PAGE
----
how do i get rid of pests in my greenhouse?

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Leafminers are larvae of small flies πŸ‘ They damage plants by feeding between the upper and lower surface of the leaf 😁 Damaged areas are light in colourr and narrow and winding πŸ™Œ They increase in width as the larva grows. When fully grown, the larva may pupate in the leaf tissue or emerge from the leaf and fall to the gound to pupate. Each female fly will lay from 50 to 100 eggs by inserting them into pits made in the leaf surface. Because the damaging stages of the insects occur entirely inside the leaf, control with contact insecticides is ineffective once the damage appears. Infestations can be avoided through the use of good cultural practices, hand removal and disposal of infested leaves and use of chemical controls when necessary. [1]
Often, students find fungus gnats hovering around seed germination mixes with hefty proportions of peat moss or compost because they retain a lot of water. Fungus gnat eggs and larvae complete their life cycle in the top inch of media, and they require lots of moisture. Allowing the media to dry to 50-percent moisture content between watering intervals can prevent fungus gnats from completing their life cycle. It is a delicate balance of enough moisture and aeration for maximum seed germination and healthy root development. Conversely, the combination of super light media and thirsty, mature seedlings can lead to wilt and stress. Wilted plants also are more vulnerable to disease, insect infestation and poor development. (edited by Lanie Byers on May 20, 2021) [2]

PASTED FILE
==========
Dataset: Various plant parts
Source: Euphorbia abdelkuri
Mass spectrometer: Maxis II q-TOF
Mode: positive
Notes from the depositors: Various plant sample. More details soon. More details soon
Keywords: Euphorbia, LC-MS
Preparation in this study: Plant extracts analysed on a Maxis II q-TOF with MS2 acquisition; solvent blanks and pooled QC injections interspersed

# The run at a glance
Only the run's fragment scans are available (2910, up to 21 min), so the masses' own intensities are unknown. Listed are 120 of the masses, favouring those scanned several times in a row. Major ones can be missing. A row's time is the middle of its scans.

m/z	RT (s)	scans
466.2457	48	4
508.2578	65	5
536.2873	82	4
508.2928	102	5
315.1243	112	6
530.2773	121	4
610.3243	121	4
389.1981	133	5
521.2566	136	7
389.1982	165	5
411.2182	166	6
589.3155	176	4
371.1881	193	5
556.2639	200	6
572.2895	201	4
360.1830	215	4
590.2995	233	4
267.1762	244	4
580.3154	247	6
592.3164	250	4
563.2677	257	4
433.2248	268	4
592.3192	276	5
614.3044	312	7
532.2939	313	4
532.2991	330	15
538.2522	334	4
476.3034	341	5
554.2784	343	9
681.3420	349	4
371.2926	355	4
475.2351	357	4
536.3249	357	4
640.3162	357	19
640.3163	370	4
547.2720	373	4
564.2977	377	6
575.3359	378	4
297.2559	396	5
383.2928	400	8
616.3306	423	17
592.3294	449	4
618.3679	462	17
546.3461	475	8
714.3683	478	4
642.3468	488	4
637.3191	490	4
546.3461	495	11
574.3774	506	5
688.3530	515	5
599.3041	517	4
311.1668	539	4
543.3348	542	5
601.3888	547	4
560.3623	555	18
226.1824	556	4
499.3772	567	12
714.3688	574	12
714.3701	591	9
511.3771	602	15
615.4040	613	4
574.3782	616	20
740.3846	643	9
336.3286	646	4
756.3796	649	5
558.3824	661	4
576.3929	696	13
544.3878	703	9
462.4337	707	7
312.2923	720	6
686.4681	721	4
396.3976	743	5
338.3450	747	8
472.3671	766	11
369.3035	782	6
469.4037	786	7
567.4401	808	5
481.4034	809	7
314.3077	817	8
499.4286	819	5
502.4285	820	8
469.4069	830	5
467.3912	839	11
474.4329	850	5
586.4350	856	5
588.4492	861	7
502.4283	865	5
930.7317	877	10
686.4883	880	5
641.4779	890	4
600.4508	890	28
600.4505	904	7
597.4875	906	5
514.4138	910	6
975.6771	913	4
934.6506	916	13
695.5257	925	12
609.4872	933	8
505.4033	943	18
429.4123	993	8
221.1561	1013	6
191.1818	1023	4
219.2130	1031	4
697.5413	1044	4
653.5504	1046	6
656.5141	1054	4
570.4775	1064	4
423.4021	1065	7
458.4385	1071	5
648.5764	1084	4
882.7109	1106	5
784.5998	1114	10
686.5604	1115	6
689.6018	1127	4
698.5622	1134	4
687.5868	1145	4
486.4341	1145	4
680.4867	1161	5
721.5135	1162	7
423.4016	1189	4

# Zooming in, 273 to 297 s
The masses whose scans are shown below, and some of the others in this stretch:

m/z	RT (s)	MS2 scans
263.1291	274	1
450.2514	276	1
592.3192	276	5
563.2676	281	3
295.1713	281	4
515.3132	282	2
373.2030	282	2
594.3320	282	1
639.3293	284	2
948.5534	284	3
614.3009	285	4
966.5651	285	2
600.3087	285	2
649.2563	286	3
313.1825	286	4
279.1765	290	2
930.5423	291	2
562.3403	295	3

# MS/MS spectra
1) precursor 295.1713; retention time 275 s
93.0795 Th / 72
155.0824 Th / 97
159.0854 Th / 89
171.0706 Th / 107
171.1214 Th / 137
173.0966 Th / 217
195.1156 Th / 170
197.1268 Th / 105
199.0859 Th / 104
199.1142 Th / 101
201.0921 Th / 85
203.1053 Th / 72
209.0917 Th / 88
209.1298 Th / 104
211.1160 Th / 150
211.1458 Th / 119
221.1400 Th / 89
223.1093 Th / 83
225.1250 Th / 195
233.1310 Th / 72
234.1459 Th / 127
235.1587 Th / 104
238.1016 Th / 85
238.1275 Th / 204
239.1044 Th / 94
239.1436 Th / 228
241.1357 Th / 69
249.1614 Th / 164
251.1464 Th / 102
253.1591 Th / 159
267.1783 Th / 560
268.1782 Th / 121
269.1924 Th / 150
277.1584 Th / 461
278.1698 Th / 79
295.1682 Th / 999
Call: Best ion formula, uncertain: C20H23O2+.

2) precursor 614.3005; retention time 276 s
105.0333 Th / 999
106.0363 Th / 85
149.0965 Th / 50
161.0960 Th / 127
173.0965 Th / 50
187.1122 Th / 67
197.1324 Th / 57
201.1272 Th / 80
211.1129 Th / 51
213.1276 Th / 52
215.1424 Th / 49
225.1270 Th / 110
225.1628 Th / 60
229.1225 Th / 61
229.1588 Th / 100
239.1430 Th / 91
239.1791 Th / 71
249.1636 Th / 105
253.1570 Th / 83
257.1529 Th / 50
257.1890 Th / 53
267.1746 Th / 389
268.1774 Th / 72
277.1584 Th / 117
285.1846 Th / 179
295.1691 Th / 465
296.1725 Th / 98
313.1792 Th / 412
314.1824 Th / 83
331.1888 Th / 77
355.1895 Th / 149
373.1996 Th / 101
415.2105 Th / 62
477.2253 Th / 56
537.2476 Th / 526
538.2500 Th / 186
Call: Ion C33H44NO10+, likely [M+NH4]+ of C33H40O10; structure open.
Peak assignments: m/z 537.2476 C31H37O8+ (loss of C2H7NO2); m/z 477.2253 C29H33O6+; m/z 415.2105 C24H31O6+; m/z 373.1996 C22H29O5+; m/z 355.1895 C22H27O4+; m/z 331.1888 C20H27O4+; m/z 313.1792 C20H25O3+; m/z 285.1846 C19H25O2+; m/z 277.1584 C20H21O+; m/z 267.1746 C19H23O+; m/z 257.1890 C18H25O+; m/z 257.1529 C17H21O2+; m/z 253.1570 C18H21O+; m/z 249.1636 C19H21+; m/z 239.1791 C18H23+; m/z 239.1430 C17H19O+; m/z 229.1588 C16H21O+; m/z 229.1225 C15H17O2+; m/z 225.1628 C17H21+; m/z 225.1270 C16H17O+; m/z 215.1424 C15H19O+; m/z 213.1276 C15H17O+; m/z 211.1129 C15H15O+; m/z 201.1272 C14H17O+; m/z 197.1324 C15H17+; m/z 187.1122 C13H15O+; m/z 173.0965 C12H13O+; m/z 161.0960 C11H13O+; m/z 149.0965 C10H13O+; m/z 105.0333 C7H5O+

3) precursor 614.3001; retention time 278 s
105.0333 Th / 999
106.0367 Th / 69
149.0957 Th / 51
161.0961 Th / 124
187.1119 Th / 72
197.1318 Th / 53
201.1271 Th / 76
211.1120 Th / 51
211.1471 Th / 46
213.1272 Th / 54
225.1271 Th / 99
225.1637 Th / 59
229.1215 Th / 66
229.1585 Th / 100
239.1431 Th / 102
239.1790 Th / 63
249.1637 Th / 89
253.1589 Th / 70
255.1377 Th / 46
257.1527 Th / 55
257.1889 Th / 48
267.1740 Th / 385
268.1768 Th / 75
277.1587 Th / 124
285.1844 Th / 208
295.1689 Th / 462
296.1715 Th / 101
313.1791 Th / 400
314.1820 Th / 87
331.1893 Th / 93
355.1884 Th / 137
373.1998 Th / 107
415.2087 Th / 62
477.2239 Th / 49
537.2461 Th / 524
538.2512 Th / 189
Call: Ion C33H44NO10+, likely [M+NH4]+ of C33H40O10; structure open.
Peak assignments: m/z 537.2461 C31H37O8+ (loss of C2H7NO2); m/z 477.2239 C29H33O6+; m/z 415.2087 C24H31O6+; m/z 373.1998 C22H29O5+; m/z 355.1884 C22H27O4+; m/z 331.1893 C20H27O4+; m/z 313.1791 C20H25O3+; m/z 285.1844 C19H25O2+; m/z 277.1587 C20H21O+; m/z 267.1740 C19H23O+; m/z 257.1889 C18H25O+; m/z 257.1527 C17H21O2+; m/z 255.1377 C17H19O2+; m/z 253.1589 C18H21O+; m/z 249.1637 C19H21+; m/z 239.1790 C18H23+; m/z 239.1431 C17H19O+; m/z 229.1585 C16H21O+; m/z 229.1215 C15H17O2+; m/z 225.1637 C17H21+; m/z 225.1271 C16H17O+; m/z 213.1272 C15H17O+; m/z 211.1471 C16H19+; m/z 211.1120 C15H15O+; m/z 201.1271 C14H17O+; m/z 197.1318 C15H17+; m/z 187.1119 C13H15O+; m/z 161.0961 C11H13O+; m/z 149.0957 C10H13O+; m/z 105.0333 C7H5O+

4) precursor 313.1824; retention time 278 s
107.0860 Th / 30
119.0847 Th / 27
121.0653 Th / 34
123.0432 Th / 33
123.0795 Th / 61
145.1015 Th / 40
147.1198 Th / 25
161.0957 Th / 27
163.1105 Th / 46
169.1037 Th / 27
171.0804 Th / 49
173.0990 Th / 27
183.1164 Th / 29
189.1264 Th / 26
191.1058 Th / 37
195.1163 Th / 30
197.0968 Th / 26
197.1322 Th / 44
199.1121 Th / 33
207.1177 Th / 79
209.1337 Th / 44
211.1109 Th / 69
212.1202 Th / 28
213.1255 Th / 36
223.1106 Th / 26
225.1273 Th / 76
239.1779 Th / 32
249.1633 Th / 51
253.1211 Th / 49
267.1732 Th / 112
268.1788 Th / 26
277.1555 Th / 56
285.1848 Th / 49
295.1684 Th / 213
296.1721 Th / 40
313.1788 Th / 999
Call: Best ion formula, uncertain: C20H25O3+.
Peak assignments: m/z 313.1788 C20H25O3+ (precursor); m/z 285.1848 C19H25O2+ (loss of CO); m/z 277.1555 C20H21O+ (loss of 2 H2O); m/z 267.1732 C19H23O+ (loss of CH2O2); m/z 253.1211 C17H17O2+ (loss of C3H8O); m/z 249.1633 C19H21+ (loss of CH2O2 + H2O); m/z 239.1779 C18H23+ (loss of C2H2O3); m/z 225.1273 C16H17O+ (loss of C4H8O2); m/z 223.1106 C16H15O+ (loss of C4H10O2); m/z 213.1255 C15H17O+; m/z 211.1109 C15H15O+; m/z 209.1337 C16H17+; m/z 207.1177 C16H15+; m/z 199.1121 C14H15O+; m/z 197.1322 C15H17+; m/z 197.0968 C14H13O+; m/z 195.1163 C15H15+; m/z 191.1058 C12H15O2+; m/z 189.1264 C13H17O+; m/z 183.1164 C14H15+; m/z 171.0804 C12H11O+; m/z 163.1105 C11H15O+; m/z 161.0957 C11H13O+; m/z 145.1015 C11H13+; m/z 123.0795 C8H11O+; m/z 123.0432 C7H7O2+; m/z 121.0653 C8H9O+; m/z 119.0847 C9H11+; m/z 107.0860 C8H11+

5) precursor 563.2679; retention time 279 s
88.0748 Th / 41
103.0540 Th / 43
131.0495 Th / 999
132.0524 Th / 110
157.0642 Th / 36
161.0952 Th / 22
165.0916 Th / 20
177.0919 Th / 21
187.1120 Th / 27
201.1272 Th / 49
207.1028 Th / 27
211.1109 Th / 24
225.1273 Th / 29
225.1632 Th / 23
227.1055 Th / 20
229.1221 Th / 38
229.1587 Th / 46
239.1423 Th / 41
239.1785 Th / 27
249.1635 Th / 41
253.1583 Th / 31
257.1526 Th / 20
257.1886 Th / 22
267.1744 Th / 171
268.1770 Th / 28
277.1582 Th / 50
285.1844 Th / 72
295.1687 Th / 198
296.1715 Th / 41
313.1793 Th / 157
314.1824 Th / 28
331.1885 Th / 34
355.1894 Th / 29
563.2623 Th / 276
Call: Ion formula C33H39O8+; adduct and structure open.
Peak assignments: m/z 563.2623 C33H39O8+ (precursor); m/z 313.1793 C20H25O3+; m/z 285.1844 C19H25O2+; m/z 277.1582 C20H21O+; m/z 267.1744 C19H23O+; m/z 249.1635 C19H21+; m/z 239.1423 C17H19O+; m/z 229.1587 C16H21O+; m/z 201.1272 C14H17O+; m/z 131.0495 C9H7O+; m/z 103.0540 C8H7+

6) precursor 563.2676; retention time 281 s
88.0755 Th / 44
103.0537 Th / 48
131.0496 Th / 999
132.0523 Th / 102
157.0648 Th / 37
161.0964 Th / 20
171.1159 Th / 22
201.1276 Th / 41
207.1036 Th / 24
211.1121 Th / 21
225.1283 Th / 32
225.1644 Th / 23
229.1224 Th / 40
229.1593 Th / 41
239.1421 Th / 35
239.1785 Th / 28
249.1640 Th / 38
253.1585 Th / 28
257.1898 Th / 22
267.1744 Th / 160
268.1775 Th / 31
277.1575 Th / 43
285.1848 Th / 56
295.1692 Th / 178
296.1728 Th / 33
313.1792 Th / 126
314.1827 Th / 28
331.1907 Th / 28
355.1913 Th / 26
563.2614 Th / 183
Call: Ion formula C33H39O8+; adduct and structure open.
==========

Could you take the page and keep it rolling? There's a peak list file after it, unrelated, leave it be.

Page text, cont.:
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If aphids do establish in your greenhouse, we’ve found one of the most effective techniques for removing them is the simplest: water. You can simply wash these leaf dwellers off with a hose or spray bottle. This disturbs them enough so they do not establish or stick around. The downside here is it requires a good eye and some time: aphids will reside on the shady underside of leaves, so you have to turn leaves over and gently spray each leaf. Again a hose on a gentle spray works for larger areas; a spray bottle works for targeted areas or leaves heavily populated. You want to make sure you keep a gentle spray so you don’t bruise the leaf too much in this process. You can see the before and after effect of washing off a kale leaf to the right. (last edited 28 days ago by Daylon Springer from Taizhou Zhejiang, China) [3]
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Talk to any greenhouse grower and they will tell you that the two worst pest problems are aphids and whitefly. You might also find sow bugs, mealybugs, scale insects, and red spider mites. Larger greenhouse pests include slugs and snails that hitch a ride under the rim of large pots or in the drain holes of larger pots. Although screened windows can keep out butterflies and moths, you may also find a caterpillar or two feeding on your plants. Lastly, rodents can get into the greenhouse. Mice are a common problem and I’ve had groundhogs, skunks, and even a fisher that ate all the goldfish in my greenhouse pond one night when I forgottten to close the door. (last emended 79 days ago by Halana Hanks from Jingzhou Hubei, China) [4]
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Mehreen Alberts

Written by Mehreen Alberts

I'm a creative writer who has found the love of writing once more. I've been writing since I was five years old and it's what I want to do for the rest of my life. From topics that are close to my heart to everything else imaginable!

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